United States might use modern electronics to help all nations protect their borders. Some of the same techniques - electronic sensors as sentinels - showed up in Vietnam a few years later as the famous "electronic battlefield." Something similar is now being proposed as an element in the Middle East peace-making. The Kennedy White House did not reply to Howard and Harriet.

Ten years ago, the Kurtzes shifted their tactics somewhat, talking up the non-military possibilities of the satellite systems which were just then emerging, urging that the new marvels be organized on a broad global basis, rather than exploited commercially by only the most developed nations.

Their theory is that, once hostile nations begin sharing the fruits of weather-geological-agricultural information, the benefits of sharing military intelligence will become obvious. "If you say we ought to share it, that sounds moralistic," Howard warns. "What we're saying is that, unless we share it, we can't use it."

The non-military information collected by NASA satellites is, in principle, available to all nations, shared with anyone who wants it. As a practical matter, the expertise needed to make good use of mineral readings or new agricultural mapping is still largely limited to major multinational corporations and the industrialized nations.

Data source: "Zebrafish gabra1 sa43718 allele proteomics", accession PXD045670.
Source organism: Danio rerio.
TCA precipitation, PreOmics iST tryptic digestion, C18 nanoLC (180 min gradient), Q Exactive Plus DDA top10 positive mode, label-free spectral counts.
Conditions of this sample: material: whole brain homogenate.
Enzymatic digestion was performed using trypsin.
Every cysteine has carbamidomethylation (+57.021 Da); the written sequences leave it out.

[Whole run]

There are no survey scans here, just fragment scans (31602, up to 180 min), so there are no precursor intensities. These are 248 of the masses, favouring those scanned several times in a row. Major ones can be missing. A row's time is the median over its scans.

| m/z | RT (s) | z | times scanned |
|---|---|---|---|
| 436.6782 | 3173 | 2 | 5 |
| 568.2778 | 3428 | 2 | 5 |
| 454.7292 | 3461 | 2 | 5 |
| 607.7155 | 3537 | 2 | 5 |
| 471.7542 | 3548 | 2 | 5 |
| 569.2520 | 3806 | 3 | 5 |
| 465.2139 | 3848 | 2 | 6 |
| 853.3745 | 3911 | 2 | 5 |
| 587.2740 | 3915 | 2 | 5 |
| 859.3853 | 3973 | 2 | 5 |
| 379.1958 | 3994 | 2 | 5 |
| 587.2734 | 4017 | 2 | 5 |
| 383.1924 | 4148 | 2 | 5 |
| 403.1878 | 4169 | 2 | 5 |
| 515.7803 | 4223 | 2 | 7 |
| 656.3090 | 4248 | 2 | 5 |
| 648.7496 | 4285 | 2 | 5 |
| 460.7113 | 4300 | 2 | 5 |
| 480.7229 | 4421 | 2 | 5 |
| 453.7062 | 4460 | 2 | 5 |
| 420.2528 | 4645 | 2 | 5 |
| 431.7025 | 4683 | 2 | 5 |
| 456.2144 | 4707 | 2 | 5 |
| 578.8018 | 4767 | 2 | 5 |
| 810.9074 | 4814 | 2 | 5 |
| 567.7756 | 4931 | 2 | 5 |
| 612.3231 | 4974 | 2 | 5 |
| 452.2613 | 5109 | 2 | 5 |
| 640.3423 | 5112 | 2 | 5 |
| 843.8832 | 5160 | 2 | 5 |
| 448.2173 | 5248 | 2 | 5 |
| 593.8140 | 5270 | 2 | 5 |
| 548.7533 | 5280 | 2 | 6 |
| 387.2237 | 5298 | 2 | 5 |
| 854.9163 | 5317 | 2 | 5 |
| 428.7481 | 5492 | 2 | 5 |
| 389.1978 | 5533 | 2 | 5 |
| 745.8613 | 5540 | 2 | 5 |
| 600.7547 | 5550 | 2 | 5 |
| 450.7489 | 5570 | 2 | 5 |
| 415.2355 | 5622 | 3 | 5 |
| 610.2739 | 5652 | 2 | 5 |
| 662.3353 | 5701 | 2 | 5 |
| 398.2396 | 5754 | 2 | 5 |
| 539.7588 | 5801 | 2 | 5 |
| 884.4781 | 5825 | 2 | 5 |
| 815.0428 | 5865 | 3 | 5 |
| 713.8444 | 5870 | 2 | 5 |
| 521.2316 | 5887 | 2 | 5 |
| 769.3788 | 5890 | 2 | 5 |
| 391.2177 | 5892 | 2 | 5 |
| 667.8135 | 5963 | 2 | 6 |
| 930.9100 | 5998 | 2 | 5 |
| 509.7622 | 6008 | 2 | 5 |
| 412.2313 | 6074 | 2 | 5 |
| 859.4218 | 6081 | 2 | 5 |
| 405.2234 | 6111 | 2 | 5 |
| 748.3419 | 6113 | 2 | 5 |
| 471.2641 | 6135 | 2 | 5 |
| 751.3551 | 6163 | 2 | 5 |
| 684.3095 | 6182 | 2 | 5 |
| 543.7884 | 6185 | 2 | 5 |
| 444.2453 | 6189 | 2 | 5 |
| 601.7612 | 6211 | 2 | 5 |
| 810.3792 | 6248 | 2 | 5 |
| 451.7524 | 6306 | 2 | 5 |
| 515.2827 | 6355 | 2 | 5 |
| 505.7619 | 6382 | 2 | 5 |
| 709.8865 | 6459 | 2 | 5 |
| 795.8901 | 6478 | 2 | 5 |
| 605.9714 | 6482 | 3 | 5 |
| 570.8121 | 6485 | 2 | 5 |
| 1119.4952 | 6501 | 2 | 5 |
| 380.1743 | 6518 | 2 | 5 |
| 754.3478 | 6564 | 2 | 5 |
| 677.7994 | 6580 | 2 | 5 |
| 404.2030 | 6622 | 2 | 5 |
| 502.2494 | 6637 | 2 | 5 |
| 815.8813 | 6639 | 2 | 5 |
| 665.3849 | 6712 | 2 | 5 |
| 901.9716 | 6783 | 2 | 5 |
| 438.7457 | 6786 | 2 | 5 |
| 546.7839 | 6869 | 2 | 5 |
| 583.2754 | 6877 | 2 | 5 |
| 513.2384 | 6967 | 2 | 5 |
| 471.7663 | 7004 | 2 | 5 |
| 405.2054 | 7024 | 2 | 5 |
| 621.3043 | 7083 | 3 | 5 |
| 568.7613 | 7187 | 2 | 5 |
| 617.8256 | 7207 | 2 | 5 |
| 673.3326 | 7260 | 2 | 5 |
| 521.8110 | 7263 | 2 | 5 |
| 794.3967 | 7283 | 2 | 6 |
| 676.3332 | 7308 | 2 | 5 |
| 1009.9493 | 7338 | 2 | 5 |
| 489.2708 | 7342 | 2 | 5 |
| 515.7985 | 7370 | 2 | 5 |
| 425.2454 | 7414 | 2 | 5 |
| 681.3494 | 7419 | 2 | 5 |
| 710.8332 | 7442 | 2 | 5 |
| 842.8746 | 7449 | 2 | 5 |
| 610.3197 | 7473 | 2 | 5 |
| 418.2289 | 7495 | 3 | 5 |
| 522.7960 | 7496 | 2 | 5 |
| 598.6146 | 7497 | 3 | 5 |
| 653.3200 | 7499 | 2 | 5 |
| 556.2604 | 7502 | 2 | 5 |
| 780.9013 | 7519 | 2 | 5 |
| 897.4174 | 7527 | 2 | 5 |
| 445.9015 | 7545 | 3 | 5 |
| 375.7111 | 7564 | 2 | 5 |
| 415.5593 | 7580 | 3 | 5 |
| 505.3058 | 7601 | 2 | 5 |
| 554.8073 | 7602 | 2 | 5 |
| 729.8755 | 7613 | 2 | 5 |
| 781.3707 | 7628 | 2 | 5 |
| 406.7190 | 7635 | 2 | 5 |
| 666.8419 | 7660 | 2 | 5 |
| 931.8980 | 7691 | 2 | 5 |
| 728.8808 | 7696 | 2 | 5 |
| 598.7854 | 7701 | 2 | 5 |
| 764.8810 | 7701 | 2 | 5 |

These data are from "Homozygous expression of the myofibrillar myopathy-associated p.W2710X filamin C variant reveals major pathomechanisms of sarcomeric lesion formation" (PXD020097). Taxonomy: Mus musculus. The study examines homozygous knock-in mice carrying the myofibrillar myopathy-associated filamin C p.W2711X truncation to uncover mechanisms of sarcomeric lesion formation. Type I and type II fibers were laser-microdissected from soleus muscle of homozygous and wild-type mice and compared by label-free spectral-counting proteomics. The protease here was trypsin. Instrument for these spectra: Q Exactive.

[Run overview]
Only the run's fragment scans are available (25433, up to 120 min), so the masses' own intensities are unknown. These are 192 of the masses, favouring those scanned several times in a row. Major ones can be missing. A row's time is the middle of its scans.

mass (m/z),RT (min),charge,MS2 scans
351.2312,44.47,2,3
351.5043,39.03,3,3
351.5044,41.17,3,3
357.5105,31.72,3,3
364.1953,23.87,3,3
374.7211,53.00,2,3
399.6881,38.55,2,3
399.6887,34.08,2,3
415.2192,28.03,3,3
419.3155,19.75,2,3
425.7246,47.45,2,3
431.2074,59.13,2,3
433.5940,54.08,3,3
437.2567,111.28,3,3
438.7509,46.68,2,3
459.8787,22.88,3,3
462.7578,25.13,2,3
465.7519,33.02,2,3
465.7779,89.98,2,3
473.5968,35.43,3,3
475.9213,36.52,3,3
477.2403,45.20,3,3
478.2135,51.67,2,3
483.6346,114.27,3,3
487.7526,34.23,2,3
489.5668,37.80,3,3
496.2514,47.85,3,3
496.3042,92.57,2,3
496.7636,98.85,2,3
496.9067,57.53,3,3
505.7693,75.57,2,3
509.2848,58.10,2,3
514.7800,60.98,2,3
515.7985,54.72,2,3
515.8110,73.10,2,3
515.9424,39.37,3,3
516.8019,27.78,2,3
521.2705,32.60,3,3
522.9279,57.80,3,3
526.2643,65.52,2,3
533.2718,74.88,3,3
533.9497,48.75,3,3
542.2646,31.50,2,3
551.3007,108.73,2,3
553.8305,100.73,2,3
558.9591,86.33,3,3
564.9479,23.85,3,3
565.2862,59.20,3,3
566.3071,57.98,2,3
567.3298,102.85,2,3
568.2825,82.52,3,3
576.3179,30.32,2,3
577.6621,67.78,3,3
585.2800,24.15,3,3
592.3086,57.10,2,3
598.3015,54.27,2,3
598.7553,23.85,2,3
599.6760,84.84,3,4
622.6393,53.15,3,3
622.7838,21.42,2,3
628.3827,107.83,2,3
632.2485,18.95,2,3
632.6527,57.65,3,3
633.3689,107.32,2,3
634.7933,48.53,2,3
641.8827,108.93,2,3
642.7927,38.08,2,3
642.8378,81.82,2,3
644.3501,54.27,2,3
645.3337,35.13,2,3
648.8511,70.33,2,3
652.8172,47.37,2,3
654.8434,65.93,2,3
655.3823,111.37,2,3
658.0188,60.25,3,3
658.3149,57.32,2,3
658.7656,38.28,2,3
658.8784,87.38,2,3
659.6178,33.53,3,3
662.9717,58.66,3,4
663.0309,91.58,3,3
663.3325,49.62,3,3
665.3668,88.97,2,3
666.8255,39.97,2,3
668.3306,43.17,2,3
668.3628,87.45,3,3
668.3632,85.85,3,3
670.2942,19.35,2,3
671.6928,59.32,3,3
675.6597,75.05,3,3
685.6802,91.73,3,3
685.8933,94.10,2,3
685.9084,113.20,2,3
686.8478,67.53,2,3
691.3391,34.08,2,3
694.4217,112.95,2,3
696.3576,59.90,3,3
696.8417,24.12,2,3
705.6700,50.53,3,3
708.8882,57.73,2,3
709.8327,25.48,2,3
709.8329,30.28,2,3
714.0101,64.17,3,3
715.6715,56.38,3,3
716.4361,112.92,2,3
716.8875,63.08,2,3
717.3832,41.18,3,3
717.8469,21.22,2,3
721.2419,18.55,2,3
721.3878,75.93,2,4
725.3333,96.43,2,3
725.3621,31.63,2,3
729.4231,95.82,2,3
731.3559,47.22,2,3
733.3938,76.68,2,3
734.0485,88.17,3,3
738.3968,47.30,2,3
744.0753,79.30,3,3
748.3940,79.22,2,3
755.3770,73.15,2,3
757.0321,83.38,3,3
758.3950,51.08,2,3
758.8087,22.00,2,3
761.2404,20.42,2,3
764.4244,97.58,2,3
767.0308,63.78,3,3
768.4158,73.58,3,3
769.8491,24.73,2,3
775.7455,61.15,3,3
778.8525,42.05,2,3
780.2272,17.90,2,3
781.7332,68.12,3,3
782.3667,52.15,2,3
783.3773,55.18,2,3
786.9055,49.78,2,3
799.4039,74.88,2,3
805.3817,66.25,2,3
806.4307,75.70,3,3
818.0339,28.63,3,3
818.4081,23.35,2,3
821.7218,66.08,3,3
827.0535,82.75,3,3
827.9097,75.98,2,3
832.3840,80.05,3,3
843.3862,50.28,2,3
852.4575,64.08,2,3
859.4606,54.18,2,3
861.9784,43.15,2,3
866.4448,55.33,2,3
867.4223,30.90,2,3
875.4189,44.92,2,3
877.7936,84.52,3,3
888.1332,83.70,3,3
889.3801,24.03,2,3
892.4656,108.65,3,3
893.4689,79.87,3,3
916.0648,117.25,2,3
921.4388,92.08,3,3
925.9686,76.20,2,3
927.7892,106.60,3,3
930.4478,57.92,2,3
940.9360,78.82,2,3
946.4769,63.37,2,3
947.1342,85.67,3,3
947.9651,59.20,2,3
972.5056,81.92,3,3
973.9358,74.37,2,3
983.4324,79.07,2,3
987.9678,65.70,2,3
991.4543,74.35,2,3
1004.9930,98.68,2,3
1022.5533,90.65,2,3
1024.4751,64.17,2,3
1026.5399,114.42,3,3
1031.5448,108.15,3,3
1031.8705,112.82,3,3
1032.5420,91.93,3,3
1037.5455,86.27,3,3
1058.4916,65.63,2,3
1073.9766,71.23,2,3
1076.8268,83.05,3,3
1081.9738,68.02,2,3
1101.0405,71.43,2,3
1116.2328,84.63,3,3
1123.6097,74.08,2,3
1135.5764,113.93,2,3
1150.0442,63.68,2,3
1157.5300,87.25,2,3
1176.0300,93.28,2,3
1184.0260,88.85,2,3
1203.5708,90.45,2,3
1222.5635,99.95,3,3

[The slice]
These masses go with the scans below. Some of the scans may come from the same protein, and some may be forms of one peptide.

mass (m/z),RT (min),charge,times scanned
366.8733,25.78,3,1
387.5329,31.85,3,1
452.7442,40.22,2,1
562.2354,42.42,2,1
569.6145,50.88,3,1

The potential benefits, for peace or for profit, are still unknown, but easy to imagine. One NASA-Department of Agriculture experimental satellite, for example, is able to identify 17 different crops from 570 miles up. It can determine whether the crops are seedlings or mature, healthy or blighted, well-watered or parched.

"Should the United States - or the Soviet Union - have monopoly control of this global intelligence and this power of corner the agricultural markets of the world?" the Kurtzes ask. Or should the United States, on its own, launch a global system which would serve everyone, enable the world to plan its food supplies on an interdependent basis? The Kurtzes propose a CAIA (Central Agricultural Intelligence Agency) without secrecy - and without having to ask the Soviet Union whether it approves.

The sharing of military data will also seem more plausible in time, the Kurtzes insist, when Americans [TEXT OMITTED FROM SOURCE]